Friday, April 20, 2018

No.111: Our Farmhouse Schoolhouse in Photos (Week 31)

 This post contains affiliate links.

I have major spring fever (already!) and you can tell with the lack of school posts lately.  I think I'm ready for the break more than the kids are!  At almost 17 months, the "baby" is definitely a toddler now and is such a distraction: climbing on the school table, whining constantly for me to hold him, or destroying everything he can reach.  He's exhausting!  Just five more weeks to go... I think I can, I think I can... 


+ We added The Blue Fairy Book to our morning basket and I'm surprised at how much my older boys enjoy the stories.  Favorite so far: Jack the Giant-Killer.

+ M (5th grade) started his Edison unit in science.  He's reading A Story of Thomas Alva Edison and then keeping a journal, writing as if he were Thomas himself.  It has been a nice way to change up his narrations.  I love seeing his creativity.

+ TJ (age 3) is suddenly fascinated by dinosaurs.  A few of his favorite things right now:
+ We have a nest on our front porch fan and just discovered four little white eggs inside.  After a little research, we think they are from an Eastern Phoebe.  We signed up with Nest Watch (a free program with the Cornell Lab of Ornithology) and will be recording our data to help their scientists.  The perfect spring nature study, just two steps from home.

+ Last week, we watched a few episodes of "Chasing Monsters" on Netflix, including one episode where the Bear Grylls/Crocodile Hunter-like host got bacteria samples from the teeth of live sharks to help with shark bite antibiotic research.  It was so random, but also really interesting.  And in some strange way, it tied back to our science bacteria study from a few weeks ago. 

+ We're starting to wrap up our African Geography Studies for the year - just three weeks left!  This week we went to Zambia and read Beautiful Blackbird.


+ Health: Running again!  I'm starting slow, just a couple of miles at a time, but it feels good to be back and pain-free.
+ Reading: A random library pick called Lost Boy: The True Story of Captain Hook.  It's not something I generally read and I'm not sure how I feel about it yet.  It has really great reviews though, so we'll see.
+ Fun: I'm in a bit of a creative slump right now.  I need to brainstorm to get that spark back!

Thursday, April 19, 2018

No.110: Our Extraordinary Ordinary Life // April 2018 Edition

A monthly project featuring ten photos throughout the day that show a peek into our extraordinarily ordinary life.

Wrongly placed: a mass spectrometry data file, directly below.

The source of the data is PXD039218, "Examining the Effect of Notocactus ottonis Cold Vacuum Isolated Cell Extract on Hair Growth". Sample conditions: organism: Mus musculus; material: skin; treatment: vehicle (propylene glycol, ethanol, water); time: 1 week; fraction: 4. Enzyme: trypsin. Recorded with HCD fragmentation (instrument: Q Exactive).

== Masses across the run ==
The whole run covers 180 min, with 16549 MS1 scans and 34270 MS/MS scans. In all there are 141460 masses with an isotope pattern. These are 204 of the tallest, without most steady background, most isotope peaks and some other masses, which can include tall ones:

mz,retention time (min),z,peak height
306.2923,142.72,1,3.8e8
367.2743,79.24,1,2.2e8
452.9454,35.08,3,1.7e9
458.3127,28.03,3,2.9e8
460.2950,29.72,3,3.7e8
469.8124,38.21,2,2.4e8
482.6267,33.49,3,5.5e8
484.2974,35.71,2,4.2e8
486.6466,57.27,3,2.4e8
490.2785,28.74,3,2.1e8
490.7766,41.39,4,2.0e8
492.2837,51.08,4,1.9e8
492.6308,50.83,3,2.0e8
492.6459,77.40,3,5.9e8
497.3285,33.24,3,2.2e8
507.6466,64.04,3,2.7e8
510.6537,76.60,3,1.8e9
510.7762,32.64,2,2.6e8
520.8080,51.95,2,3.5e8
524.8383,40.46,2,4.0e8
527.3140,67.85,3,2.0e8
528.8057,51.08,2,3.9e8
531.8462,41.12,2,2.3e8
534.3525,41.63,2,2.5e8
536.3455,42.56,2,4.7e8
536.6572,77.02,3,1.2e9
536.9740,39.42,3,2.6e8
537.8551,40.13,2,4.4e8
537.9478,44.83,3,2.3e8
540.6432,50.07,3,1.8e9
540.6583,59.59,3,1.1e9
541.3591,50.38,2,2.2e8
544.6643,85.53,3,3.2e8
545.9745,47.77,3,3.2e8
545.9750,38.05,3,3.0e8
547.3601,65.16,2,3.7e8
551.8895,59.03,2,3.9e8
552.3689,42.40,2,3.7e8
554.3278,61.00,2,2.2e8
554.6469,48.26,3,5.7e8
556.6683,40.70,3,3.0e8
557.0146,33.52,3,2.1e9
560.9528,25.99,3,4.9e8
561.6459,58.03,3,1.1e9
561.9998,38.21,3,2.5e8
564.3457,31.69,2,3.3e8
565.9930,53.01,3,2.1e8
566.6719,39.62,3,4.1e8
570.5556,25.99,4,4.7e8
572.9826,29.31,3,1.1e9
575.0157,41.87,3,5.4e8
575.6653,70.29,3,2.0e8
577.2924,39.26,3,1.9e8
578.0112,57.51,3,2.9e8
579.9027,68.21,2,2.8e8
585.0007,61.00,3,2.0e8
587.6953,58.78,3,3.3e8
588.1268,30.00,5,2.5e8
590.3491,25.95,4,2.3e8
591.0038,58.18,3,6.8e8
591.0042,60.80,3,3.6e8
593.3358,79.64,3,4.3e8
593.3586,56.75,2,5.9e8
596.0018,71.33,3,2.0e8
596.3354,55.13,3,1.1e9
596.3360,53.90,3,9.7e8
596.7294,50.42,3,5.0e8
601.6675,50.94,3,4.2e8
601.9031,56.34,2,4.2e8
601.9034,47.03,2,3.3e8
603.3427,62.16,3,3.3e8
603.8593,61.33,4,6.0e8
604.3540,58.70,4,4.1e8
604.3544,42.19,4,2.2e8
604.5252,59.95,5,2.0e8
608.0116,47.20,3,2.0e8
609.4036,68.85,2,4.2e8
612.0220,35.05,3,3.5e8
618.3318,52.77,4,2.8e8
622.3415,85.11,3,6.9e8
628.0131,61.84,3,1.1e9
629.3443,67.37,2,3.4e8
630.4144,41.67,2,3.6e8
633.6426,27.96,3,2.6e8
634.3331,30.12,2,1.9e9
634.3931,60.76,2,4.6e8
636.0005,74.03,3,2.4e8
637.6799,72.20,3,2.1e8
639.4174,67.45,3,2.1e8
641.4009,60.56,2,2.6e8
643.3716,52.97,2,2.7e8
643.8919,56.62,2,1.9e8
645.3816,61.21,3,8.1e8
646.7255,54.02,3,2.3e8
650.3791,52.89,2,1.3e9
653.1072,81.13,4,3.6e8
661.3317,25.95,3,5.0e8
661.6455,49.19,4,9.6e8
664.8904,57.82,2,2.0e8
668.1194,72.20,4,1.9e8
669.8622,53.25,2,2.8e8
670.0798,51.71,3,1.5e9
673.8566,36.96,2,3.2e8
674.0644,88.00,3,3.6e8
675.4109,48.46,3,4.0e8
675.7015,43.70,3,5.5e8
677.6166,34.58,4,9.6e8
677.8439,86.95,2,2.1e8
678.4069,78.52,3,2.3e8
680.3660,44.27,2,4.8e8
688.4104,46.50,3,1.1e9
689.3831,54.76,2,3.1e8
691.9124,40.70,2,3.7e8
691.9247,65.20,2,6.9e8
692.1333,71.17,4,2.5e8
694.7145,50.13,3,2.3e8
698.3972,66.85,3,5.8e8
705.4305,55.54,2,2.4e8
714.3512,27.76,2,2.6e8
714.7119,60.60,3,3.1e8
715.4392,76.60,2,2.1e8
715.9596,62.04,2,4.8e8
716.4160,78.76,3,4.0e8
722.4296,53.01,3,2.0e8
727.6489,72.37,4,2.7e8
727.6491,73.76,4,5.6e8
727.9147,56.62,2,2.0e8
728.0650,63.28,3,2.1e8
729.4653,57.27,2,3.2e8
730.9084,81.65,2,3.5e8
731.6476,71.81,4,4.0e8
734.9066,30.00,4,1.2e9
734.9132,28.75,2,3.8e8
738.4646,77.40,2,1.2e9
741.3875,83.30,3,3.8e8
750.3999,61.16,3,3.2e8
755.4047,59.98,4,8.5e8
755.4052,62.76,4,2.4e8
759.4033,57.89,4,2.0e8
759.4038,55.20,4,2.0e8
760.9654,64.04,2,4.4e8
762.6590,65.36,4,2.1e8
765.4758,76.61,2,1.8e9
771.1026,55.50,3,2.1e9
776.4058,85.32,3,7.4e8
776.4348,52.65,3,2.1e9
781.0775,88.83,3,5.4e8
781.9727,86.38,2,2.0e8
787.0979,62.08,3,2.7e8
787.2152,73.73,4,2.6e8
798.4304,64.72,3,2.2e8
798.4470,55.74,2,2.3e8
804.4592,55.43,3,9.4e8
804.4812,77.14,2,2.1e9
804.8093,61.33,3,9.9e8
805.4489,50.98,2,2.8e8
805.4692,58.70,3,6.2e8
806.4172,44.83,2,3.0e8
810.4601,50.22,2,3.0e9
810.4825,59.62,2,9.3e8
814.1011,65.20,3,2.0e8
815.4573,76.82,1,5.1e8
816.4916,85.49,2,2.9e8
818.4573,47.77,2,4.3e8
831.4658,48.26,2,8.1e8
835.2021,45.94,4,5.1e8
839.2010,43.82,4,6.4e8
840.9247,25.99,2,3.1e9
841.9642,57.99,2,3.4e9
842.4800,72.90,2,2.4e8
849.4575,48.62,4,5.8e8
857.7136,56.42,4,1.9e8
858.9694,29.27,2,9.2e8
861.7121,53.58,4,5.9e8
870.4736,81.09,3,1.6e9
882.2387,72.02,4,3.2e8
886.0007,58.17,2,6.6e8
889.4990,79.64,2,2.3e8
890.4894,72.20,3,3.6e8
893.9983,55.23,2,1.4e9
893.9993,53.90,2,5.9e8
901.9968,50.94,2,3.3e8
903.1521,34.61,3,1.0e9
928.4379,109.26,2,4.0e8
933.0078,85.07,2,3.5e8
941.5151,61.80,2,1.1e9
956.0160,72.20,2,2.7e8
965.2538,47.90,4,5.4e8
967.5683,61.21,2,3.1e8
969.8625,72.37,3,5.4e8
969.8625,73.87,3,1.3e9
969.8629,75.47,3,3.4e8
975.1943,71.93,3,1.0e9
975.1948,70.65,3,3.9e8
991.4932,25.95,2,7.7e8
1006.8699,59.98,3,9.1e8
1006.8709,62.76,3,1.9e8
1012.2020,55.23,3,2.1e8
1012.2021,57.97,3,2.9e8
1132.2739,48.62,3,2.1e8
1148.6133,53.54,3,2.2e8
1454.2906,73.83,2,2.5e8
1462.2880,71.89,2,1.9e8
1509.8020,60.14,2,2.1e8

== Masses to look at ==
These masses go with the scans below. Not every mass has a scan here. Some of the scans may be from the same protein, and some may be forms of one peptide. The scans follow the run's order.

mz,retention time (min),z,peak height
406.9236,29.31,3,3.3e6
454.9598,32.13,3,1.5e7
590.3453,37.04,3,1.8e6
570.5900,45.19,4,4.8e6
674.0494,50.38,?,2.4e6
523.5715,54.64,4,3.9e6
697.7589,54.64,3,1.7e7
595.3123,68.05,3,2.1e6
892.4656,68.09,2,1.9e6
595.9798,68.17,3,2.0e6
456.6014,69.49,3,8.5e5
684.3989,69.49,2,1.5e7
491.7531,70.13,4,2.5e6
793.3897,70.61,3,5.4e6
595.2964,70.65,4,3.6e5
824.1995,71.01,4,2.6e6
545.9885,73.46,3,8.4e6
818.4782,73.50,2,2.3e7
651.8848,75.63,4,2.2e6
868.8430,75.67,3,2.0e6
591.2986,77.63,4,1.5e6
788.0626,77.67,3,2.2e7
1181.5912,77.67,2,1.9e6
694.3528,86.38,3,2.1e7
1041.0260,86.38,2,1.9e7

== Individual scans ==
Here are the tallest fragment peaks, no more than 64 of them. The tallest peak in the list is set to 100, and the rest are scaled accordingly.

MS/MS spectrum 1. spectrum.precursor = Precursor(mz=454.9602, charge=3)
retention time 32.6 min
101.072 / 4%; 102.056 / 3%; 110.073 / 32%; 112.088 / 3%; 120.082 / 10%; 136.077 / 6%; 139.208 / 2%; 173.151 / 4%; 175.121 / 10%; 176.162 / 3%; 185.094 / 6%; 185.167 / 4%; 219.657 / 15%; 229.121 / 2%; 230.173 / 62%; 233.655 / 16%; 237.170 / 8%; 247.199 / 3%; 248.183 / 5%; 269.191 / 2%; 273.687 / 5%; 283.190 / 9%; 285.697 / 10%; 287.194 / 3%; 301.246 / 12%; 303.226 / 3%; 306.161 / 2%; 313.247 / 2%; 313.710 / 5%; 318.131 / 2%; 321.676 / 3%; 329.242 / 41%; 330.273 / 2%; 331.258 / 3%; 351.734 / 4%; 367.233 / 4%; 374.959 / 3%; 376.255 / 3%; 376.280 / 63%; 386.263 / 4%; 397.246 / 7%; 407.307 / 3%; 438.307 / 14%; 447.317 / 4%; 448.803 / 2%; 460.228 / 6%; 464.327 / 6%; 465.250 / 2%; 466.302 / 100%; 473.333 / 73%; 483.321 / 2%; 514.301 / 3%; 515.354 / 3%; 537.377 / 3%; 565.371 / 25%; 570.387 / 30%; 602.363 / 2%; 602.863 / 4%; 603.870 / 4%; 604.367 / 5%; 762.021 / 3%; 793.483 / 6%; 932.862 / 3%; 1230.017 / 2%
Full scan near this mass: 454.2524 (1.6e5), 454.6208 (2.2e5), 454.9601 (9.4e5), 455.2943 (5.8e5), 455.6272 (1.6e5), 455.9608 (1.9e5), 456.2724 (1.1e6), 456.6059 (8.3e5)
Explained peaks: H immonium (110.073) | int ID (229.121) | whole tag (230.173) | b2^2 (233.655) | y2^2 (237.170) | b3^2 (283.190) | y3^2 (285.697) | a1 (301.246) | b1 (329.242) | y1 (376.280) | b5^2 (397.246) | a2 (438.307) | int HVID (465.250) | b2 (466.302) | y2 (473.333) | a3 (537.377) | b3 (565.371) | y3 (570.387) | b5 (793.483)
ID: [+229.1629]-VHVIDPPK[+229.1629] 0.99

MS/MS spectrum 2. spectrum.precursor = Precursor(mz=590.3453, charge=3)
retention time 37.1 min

Highlights from Wednesday, April 18, 2018:
  • I was awake at 6:00, but stayed in my warm bed for a good 15 minutes before officially starting the day.  It was cold!
  • The gutter cleaning guys were supposed to come tomorrow, but showed up bright and early today and caught me in a hot mess of an outfit: black leggings, brown socks, an oversized shirt and a navy blue sweater.  My pride is officially gone.
  • I took yesterday off from laundry (such a rebel), but made up for it with four loads today. 
  • I baked a loaf of honey wheat bread for lunch.  We ate it with ham and white cheddar cheese.  Simple and delicious.
  • We spent three hours outside in the sunshine.  The little kids dug in the dirt and the big kids learned how to make different types of knots.  I paced the driveway, drank my afternoon cup of coffee and read my book.
  • P took a morning and afternoon nap and his whiny "I want to be held always" mood changed drastically for the better.  A miracle!

Tuesday, April 17, 2018

No.109: What Makes You Feel Alive? A Health Manifesto

I lost myself a bit this winter, but I'm determined to bring her back.

It all started in January when I injured a muscle in my hip.  Unable to run, I wallowed, comforting myself in winter hibernation.  Cozy afternoons reading, curled up under blankets in front of the fire, became my new normal.  At the same time, my fertility struggled to return and my hormones were in chaos.  The scale, for lots of reasons, crept up and up and up.

And then...spring arrived.  There's nothing like temperatures in the 70's, when the bulky sweaters are shed and you have to stare that unfamiliar body in the face.  I looked in the full-length mirror at myself - looking tired and sorta flabby - and wondered, Where did I go?  What happened to me?